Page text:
GRCC joins statewide marketing association
A new association is connecting marketing and communications professionals at community colleges across the state.
Marketing and communications representatives from 28 community colleges, including Grand Rapids Community College, joined the Michigan Community College Marketing and Communications Association, which is affiliated with the Michigan Community College Association.
Ad hoc no more
Previously, the marketing and communications representatives met as an ad hoc committee once or twice a year. This year, the group took steps to become a formal association. The marketing association seeks to enhance marketing and public relations efforts of the individual community colleges — as well as promote them as a whole.
Leah Nixon, communications director at GRCC, said although the group is new, it will provide a great avenue for the representatives to work together.
“While we are in communities across the state, we all have the same goal,” Nixon said.
Nixon added that working with peers and having a network of professionals is very beneficial.
“I think it’s a great opportunity,” Nixon said. “There is a lot of knowledge and talent there, and it is great to be able to connect with that.”
The new organization also elected its leadership: Eric Greene, director of public information and marketing at Kellogg Community College, as president; Janet Roberts, executive director of marketing and communications at Oakland Community College, as vice president; and Gary Erwin, director of marketing and communications at Henry Ford Community College, as secretary.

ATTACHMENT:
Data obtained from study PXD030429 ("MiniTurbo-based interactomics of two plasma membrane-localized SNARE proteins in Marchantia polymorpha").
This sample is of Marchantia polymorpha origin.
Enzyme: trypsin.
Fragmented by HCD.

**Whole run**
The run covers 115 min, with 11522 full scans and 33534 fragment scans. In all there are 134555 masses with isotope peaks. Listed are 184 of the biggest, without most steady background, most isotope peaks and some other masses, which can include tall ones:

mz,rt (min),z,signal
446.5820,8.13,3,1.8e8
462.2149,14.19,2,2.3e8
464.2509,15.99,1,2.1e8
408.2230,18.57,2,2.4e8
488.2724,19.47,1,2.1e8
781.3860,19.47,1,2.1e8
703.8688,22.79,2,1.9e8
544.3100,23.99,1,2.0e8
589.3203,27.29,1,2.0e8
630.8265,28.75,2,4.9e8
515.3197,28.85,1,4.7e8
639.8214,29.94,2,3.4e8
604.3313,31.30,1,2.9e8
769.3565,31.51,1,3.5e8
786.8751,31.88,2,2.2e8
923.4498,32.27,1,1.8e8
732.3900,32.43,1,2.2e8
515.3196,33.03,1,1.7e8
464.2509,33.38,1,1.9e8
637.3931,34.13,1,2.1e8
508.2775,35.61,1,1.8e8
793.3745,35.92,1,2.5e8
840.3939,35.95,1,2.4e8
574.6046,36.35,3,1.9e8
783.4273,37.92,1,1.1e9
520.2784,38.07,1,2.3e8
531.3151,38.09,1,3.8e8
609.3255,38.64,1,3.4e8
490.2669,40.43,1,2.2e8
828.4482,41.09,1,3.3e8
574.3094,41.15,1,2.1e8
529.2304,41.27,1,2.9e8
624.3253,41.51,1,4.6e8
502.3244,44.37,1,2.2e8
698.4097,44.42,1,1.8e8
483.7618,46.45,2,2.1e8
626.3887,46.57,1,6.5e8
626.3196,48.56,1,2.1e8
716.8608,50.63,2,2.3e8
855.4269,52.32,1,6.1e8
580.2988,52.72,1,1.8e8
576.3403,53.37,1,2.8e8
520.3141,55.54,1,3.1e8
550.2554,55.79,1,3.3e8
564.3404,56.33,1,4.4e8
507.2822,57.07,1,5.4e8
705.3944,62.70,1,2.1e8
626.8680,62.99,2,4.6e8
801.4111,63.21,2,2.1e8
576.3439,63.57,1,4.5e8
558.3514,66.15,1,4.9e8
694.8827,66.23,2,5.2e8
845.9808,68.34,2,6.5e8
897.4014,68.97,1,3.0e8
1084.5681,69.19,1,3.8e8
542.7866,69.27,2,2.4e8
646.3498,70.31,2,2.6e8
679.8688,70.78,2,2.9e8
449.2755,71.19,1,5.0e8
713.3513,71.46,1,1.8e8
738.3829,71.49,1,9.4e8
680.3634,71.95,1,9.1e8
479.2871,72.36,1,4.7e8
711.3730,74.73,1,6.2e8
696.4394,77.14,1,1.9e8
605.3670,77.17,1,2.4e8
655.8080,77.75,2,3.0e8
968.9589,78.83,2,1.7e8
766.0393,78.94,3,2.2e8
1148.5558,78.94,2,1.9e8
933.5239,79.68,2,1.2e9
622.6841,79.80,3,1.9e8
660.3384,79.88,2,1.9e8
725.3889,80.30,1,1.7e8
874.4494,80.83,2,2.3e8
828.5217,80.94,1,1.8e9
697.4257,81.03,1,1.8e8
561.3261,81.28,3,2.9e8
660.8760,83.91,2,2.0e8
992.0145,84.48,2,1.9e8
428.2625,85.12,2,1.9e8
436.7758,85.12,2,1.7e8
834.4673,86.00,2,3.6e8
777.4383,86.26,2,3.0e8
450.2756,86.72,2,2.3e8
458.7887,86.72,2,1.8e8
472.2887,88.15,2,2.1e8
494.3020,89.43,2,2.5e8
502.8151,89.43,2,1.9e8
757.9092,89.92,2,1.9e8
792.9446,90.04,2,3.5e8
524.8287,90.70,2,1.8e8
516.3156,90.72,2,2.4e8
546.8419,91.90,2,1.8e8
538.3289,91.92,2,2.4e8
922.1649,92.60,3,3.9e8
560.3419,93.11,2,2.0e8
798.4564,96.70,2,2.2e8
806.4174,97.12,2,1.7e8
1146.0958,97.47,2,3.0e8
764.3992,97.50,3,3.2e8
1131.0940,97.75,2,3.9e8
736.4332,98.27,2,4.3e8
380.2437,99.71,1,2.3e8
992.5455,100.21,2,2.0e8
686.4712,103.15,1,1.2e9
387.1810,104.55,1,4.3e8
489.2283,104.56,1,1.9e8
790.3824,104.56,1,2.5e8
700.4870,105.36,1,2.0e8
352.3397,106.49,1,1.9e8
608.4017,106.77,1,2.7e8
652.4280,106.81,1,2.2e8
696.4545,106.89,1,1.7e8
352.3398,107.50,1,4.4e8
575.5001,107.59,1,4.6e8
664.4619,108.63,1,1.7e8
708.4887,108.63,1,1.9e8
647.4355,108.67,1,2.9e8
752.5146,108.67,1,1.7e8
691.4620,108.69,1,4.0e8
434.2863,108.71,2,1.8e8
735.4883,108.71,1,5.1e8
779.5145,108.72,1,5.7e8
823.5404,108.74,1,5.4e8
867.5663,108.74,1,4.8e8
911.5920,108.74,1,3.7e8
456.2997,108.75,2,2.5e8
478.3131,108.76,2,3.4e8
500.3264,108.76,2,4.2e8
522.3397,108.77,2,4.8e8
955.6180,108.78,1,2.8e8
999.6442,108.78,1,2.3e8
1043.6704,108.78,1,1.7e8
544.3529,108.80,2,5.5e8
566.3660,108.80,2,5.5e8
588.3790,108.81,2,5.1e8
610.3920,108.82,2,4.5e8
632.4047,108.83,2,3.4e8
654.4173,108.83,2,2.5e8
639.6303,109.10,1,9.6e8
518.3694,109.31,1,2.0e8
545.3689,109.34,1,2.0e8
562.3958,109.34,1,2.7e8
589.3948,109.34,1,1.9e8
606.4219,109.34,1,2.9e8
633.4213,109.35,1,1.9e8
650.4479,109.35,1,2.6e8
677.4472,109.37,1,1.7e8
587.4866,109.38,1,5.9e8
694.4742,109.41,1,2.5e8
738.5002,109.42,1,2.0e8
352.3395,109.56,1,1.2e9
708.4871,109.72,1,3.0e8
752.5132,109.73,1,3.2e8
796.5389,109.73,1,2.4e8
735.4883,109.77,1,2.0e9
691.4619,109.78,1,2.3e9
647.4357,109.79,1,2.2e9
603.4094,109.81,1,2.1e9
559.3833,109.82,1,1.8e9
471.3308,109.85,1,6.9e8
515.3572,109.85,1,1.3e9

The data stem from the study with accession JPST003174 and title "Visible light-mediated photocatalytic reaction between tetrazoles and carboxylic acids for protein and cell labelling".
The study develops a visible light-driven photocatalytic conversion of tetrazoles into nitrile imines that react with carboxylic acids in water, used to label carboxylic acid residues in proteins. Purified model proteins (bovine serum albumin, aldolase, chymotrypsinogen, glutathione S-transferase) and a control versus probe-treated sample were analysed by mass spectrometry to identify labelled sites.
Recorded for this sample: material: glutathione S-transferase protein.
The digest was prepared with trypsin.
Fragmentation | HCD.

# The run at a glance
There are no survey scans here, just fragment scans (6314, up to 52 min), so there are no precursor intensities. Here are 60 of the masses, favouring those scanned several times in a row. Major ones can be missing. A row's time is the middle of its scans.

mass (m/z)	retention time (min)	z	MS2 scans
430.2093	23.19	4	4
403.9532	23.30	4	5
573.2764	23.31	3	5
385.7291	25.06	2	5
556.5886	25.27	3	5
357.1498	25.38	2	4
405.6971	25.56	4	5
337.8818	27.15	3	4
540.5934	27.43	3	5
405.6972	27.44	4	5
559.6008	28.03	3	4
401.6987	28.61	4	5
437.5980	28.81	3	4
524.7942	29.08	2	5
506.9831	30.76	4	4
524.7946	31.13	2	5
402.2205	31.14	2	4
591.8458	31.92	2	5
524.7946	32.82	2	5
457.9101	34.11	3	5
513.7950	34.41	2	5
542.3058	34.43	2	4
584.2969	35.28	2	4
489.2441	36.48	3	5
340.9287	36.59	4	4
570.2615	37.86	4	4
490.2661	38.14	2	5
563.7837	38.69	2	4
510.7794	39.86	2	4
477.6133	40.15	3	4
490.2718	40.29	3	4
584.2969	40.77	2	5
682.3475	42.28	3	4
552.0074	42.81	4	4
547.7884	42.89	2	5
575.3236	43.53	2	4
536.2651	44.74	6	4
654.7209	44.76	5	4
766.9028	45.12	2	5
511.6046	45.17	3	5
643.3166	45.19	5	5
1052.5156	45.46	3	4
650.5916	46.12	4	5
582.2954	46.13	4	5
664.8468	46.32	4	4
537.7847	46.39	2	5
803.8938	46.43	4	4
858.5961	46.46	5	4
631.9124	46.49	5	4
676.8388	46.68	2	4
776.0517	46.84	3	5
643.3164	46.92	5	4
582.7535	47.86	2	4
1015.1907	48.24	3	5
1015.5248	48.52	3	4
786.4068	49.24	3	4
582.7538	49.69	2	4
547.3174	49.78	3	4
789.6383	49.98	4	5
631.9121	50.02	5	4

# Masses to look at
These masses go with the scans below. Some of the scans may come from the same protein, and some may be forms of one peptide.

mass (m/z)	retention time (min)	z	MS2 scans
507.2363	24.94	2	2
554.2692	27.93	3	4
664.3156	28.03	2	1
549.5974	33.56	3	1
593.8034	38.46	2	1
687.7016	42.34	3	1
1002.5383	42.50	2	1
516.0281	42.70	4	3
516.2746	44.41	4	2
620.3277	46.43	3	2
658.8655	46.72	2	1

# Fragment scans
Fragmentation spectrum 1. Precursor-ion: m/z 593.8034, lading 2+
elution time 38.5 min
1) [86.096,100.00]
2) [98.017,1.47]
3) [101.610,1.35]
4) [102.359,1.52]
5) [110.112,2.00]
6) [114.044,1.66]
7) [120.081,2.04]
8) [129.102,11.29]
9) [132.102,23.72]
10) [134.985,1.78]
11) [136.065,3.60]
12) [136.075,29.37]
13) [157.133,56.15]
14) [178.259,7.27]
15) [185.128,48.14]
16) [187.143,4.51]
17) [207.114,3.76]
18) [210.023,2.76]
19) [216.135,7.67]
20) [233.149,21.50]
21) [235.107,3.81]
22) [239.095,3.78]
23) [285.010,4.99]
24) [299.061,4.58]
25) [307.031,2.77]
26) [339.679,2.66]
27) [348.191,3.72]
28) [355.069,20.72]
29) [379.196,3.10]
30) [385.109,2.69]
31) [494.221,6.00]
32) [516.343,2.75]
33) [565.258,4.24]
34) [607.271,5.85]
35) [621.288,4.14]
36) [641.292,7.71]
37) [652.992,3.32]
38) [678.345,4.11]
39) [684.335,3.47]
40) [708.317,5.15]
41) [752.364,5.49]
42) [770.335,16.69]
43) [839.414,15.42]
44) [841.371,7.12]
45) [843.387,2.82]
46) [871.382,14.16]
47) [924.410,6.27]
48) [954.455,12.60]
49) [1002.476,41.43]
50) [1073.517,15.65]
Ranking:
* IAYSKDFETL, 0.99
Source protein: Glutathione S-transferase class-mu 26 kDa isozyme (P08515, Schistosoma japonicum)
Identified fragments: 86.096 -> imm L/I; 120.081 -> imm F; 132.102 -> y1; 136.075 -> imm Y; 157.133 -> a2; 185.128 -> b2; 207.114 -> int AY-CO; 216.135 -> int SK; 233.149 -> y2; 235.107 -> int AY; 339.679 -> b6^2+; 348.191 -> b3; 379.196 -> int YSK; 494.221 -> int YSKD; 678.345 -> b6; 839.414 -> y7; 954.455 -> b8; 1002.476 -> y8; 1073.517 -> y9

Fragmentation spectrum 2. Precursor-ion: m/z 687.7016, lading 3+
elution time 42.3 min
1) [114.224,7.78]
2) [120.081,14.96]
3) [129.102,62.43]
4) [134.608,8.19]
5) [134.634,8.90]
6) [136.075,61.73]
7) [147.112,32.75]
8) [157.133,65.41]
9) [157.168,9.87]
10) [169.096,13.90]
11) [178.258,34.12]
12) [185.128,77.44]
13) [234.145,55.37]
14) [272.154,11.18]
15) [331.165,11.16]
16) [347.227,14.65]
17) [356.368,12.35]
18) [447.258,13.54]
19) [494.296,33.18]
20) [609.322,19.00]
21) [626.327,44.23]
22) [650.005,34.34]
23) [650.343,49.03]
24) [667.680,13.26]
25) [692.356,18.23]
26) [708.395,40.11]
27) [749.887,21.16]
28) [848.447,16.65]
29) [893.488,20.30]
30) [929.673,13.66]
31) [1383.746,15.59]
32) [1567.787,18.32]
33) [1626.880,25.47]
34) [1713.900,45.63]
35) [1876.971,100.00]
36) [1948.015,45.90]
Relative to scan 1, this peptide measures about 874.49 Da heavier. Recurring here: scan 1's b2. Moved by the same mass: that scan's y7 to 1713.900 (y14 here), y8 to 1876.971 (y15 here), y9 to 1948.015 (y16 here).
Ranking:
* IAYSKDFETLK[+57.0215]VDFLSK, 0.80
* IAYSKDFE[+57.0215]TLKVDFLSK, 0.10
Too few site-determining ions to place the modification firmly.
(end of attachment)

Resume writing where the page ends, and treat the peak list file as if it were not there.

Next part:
"Viable higher education option"
Greene said formation of the association is an attempt to foster ties, network, learn from one another and, when appropriate, work collaboratively.
He said the organization plans on meeting quarterly each year and will focus on figuring out its identity and purpose in its first year.
The group is also working on a collaborative statewide campaign to market community colleges as a valuable and quality option for higher education.
“We generally don’t compete with each other,” Greene said. “It’s fertile ground for community colleges to join together and sell themselves collectively as a viable higher education option for people.”